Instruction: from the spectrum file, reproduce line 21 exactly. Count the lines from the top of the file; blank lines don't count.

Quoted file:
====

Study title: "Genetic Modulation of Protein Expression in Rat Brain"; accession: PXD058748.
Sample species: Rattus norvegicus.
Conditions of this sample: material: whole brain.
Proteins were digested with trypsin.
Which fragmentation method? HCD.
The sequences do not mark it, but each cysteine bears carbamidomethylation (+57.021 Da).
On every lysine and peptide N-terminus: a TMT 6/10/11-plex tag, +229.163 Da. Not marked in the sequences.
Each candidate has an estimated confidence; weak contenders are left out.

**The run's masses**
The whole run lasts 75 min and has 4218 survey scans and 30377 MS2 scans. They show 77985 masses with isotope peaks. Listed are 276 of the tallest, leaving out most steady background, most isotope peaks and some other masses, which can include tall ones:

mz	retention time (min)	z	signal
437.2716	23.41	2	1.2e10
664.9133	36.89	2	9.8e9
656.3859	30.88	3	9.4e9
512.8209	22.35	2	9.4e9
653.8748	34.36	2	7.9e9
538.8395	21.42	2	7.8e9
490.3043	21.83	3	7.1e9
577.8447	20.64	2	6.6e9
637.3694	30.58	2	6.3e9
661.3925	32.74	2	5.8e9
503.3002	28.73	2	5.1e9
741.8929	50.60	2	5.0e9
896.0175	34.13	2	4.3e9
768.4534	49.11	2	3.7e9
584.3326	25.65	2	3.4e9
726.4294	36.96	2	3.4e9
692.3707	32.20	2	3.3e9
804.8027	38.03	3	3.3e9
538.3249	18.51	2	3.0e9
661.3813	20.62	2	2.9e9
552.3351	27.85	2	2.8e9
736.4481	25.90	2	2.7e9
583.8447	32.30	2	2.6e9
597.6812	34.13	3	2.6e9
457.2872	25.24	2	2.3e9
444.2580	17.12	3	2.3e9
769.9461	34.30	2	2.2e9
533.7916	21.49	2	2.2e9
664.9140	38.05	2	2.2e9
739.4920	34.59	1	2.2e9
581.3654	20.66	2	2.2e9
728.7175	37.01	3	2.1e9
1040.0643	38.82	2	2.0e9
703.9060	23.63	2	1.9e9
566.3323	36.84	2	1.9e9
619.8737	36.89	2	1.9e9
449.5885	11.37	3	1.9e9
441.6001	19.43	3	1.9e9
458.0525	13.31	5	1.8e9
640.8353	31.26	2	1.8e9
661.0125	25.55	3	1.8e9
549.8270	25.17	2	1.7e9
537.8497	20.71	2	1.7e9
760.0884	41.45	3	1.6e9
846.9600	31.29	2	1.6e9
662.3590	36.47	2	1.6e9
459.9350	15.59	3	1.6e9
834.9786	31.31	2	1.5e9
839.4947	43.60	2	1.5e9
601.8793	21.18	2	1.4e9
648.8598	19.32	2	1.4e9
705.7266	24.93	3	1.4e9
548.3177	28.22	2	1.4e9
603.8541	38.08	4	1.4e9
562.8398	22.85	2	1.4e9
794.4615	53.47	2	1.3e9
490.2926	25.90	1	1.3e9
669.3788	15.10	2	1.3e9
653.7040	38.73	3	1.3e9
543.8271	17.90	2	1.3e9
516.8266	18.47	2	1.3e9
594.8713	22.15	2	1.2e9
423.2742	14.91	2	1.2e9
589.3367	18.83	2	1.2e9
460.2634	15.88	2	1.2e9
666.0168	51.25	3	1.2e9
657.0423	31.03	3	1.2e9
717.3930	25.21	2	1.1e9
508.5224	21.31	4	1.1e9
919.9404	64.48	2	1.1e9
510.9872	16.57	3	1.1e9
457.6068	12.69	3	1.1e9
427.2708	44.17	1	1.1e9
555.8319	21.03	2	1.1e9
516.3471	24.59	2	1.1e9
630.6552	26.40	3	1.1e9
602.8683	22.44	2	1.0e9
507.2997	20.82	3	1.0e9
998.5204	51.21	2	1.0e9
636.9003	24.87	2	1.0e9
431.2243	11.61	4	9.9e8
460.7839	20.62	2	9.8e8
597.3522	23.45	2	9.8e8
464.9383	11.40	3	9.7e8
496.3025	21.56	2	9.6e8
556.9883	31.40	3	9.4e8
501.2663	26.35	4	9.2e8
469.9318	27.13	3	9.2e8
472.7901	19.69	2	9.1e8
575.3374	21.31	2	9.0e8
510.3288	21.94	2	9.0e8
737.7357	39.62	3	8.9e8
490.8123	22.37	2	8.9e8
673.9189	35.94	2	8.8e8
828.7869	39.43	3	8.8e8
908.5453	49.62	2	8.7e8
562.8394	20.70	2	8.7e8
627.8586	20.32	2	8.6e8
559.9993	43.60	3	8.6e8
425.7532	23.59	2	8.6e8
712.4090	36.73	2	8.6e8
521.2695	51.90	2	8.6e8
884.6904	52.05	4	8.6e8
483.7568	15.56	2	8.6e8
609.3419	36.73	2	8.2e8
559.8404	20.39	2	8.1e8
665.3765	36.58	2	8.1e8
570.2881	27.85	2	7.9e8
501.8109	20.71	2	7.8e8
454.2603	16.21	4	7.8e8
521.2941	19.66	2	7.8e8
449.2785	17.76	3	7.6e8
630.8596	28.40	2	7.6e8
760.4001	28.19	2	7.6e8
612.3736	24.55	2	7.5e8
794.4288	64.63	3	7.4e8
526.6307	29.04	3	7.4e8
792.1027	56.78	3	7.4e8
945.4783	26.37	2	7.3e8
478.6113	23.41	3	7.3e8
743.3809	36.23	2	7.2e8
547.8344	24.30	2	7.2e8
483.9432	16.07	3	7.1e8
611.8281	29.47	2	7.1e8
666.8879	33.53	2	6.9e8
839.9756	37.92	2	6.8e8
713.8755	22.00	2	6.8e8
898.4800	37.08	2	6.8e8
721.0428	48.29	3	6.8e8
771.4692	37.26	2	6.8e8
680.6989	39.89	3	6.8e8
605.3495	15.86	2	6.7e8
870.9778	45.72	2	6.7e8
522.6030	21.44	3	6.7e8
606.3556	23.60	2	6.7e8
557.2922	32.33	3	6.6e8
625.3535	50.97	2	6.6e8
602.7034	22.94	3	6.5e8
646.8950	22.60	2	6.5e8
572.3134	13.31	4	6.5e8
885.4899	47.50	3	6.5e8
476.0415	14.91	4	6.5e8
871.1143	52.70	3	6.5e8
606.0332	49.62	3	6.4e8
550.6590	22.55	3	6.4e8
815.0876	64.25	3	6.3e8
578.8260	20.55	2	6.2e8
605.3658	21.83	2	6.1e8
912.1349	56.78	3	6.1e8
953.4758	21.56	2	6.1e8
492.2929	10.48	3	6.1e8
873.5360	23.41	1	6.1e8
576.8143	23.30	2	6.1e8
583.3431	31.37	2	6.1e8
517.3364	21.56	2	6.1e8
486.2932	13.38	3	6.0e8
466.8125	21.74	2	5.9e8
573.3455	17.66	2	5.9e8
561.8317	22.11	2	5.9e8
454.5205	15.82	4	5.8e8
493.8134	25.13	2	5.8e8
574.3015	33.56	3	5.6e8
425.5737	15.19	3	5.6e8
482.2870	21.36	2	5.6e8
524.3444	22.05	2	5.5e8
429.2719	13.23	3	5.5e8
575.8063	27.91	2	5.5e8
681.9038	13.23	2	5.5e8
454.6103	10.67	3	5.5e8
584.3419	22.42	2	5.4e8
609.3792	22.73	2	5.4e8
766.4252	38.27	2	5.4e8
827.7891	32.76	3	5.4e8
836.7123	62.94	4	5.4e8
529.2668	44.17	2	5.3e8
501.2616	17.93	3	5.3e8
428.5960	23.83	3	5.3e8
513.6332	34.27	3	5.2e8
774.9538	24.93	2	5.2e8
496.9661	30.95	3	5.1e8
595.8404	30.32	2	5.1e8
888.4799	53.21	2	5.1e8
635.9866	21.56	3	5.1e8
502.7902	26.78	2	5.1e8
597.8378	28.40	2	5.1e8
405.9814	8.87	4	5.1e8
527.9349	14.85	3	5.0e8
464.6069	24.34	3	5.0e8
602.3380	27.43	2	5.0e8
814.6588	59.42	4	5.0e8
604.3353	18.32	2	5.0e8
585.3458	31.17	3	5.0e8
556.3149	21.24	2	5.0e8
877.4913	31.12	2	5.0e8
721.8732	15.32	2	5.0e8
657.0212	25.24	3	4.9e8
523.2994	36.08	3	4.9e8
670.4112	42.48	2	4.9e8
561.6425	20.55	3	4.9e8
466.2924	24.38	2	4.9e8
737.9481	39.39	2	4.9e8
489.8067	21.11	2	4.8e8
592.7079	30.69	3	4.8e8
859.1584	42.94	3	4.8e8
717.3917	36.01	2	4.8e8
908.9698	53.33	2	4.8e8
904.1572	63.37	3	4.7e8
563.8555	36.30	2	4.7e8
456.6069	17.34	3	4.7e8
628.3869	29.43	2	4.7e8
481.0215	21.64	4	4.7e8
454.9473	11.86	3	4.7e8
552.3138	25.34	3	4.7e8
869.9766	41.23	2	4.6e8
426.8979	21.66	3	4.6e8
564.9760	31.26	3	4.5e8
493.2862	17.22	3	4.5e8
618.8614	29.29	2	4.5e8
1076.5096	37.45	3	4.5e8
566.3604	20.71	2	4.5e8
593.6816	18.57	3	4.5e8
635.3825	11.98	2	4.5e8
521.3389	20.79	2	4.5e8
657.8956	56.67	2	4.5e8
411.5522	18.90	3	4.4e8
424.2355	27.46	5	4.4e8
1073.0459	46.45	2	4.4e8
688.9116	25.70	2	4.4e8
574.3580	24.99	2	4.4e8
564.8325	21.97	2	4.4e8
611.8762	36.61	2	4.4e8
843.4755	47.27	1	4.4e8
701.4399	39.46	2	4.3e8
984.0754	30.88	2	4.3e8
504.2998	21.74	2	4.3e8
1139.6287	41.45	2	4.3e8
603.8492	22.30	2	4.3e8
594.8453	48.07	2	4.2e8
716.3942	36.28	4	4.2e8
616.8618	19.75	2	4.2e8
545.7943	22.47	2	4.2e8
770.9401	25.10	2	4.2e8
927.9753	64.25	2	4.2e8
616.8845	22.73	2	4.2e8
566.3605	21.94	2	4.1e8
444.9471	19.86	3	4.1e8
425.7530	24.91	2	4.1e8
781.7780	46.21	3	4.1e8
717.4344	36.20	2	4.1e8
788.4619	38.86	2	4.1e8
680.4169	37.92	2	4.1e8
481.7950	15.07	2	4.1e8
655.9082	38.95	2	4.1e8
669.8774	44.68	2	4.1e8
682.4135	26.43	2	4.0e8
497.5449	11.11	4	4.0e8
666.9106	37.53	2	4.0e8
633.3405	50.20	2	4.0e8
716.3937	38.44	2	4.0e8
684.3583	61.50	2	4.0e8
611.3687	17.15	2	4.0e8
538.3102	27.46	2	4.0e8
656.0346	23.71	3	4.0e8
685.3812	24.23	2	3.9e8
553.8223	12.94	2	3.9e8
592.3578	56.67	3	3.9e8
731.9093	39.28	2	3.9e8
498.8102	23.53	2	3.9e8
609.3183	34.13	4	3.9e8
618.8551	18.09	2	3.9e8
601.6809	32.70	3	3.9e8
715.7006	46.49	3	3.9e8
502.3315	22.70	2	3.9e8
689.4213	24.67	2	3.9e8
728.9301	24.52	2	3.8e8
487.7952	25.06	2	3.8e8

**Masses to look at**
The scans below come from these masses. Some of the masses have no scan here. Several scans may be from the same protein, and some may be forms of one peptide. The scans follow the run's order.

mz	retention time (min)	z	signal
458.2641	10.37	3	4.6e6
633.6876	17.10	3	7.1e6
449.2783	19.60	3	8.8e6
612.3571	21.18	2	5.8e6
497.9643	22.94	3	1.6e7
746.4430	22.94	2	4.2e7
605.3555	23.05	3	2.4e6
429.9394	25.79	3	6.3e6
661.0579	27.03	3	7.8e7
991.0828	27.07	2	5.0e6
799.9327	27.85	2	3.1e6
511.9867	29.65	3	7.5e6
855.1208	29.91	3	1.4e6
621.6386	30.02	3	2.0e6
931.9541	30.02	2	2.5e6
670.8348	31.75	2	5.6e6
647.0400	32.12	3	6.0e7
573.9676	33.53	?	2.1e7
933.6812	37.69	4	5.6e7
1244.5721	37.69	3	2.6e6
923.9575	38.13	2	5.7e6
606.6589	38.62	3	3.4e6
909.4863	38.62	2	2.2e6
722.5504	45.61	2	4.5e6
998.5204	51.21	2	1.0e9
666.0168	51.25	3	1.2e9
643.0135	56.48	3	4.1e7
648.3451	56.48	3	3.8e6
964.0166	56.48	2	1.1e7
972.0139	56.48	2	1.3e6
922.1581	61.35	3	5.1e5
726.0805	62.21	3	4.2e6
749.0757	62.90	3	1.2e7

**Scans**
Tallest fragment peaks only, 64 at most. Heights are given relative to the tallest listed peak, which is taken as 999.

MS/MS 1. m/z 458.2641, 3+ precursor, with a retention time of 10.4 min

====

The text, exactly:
661.3925	32.74	2	5.8e9